Upper Hand


My husband used to say to me, “Honey, you’ve got quite an imagination.” It was a deflection. If I imagined something happened, it couldn’t possibly be true.

What I’ve discovered by writing fiction is that nothing I can imagine isn’t true. Truth, as the saying goes, is stranger than fiction. No matter how far-fetched a plot contrivance seems, no matter how evil the character who seems to be seeping out of the keys on my computer, no matter how beautiful the sunset I have tried to paint into words on a page, somewhere it has happened; it is real.

After I started writing about Ben Cromwell, the murder victim in Folly, I came across a photograph of a man in the news whose beautiful face and cold eyes stared back at me across the ether. He radiated heat and danger. He was a real man in a state far from the setting of my psychological thriller and he treated women exactly the way Cromwell does in the novel. In real life, that man may, or may not, get his comeuppance. In my novel, he does.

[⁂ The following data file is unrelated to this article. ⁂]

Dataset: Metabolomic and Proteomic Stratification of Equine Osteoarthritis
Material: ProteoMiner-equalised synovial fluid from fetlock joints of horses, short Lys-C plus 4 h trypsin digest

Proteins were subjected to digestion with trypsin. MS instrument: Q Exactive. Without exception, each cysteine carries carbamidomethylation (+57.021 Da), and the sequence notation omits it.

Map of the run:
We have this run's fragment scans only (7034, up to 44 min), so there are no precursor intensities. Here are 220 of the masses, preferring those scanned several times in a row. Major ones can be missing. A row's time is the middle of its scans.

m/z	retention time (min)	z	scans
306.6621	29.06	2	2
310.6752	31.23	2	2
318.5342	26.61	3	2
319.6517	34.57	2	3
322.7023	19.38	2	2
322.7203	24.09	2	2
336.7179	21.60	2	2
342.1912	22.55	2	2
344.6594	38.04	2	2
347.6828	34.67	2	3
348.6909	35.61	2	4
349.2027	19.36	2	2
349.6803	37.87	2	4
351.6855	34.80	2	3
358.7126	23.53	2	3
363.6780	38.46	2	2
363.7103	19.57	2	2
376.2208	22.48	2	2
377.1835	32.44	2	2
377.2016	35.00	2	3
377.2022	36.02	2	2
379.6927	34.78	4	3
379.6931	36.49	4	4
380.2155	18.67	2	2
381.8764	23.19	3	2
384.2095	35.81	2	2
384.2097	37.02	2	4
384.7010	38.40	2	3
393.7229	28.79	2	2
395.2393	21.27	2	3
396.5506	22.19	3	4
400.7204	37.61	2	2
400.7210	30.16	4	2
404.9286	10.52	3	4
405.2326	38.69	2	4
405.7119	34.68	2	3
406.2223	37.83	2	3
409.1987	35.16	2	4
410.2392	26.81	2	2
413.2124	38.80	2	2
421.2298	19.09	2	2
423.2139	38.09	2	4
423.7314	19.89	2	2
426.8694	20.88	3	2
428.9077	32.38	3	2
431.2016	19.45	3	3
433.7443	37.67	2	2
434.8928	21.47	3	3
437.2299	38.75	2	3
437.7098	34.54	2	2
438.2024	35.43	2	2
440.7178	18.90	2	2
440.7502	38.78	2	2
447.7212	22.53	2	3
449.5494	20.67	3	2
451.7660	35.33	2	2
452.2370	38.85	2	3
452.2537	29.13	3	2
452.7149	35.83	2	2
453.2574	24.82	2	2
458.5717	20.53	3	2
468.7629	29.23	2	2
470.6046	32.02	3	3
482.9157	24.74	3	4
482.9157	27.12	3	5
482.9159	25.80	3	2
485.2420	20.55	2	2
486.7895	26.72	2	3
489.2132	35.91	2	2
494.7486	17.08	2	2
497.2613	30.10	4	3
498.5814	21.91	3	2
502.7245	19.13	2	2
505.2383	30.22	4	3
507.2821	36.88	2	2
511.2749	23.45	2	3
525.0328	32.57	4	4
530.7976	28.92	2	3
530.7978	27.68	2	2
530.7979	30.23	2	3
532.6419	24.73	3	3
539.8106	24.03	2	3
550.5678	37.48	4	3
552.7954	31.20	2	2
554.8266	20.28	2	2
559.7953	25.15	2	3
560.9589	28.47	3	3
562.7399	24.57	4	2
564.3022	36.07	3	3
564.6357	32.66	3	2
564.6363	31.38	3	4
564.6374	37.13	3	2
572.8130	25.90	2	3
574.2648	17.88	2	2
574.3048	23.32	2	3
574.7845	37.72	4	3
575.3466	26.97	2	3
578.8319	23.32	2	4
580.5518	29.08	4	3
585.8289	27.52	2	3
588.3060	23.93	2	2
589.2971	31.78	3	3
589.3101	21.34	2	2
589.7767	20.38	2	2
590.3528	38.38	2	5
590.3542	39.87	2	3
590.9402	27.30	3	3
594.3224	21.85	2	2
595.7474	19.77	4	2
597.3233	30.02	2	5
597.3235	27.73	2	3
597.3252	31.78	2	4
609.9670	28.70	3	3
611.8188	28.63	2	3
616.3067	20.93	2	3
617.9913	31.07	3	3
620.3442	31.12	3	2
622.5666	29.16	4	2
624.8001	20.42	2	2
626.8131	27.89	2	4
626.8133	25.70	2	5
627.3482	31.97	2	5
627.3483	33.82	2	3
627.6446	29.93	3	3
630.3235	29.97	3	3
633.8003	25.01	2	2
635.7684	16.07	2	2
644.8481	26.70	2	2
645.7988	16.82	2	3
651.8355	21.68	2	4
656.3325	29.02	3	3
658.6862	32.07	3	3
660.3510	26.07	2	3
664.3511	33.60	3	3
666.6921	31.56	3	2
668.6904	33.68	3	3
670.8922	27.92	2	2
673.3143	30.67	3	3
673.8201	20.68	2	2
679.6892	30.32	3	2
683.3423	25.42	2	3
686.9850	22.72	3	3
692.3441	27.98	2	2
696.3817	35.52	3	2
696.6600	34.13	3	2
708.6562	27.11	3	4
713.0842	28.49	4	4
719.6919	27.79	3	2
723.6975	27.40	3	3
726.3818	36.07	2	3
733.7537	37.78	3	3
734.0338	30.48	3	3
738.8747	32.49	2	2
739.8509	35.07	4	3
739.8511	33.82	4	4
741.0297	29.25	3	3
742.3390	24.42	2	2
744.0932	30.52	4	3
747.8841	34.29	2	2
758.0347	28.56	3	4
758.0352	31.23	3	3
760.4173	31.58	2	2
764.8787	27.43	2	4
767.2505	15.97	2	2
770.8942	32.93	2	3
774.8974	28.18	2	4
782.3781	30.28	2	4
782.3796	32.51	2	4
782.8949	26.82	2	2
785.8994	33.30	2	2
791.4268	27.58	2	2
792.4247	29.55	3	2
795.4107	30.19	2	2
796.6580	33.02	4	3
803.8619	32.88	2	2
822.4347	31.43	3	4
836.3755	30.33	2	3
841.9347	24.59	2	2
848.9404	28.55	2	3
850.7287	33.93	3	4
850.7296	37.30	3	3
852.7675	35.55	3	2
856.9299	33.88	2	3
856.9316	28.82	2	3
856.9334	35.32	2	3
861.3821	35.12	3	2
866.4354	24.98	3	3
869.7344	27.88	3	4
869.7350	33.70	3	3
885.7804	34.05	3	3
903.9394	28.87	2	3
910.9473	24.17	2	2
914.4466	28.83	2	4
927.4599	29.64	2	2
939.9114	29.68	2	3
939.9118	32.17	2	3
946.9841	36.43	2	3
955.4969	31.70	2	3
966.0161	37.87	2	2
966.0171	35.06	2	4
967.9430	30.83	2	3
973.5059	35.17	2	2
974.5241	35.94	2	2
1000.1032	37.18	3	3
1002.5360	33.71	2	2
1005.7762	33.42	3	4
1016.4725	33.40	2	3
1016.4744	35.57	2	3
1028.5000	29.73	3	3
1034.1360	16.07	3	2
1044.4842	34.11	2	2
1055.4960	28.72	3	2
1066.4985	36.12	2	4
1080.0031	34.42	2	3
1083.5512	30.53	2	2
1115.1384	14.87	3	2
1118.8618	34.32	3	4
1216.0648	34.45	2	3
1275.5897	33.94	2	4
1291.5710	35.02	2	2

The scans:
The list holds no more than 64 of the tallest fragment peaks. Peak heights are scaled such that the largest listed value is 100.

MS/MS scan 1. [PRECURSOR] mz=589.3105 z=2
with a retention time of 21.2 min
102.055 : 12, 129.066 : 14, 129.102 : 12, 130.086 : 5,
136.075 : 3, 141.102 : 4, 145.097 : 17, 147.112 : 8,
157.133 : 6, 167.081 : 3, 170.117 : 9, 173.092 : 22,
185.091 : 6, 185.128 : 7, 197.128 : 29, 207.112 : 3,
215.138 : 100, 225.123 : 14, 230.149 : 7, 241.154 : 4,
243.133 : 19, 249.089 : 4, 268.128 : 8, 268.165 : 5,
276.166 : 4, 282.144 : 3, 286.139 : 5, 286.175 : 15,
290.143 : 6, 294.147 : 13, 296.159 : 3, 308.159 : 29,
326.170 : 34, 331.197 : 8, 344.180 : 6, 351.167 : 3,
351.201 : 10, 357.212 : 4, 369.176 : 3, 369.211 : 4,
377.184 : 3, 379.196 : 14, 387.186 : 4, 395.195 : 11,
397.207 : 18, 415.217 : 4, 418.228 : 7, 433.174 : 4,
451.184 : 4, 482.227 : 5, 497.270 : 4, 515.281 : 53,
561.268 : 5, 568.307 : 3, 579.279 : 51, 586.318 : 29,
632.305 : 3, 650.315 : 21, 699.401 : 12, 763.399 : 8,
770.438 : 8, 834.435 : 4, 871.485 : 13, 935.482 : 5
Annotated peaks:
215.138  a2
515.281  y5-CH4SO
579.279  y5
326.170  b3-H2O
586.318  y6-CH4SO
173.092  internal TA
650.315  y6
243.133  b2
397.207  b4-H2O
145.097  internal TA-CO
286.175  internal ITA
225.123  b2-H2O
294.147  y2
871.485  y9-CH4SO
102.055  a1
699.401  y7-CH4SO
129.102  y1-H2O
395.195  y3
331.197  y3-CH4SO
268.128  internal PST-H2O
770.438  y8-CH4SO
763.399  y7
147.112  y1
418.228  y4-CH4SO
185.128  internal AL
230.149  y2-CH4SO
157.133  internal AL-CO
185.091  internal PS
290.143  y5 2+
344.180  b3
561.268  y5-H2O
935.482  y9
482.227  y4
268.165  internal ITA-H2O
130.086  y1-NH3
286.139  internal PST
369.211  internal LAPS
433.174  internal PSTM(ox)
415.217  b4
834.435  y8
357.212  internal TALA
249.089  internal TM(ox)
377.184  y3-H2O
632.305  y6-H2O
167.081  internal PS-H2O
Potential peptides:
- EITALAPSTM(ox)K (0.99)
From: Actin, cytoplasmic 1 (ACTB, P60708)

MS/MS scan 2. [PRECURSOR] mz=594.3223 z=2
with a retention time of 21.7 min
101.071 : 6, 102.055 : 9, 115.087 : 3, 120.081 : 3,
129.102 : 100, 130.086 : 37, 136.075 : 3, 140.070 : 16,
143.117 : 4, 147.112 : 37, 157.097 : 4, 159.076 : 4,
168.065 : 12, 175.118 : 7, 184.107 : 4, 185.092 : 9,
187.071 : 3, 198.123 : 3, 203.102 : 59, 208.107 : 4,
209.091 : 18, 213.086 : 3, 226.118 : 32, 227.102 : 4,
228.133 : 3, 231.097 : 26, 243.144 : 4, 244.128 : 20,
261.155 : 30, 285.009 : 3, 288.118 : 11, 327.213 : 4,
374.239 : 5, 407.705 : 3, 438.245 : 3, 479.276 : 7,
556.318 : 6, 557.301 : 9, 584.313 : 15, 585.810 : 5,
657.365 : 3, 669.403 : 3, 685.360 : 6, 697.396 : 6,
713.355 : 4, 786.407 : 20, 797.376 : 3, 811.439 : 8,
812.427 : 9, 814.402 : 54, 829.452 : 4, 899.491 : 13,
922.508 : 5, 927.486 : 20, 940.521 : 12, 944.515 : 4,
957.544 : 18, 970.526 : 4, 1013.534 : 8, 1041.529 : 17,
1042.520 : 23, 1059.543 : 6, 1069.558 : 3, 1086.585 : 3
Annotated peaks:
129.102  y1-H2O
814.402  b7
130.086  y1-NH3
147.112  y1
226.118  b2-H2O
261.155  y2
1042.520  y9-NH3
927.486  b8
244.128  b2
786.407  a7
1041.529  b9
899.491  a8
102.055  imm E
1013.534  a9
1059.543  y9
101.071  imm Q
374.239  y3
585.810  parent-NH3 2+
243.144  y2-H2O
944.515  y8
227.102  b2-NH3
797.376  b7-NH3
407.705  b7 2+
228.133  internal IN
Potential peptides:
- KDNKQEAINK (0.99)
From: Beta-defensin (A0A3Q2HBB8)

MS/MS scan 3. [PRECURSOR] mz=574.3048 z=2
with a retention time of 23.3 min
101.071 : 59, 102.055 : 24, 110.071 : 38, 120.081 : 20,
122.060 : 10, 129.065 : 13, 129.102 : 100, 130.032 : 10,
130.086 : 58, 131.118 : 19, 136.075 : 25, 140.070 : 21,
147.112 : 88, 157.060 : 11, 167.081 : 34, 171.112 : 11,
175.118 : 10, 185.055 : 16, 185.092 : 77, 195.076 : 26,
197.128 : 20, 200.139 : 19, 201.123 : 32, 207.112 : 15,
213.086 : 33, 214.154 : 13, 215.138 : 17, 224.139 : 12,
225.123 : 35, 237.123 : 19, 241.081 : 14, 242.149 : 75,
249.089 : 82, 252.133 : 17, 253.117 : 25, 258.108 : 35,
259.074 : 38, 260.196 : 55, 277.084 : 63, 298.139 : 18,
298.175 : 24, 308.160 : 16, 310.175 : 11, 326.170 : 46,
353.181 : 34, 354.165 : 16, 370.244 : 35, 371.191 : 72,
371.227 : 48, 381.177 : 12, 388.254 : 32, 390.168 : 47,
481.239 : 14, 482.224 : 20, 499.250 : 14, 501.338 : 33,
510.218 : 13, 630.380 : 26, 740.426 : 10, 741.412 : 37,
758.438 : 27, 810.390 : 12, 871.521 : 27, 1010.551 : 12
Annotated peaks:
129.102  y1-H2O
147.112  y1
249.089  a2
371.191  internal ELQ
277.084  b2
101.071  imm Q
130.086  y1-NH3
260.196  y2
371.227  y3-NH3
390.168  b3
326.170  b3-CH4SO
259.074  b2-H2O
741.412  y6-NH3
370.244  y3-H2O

And that is the glorious difference between fiction and reality. In fiction sometimes I have the upper hand.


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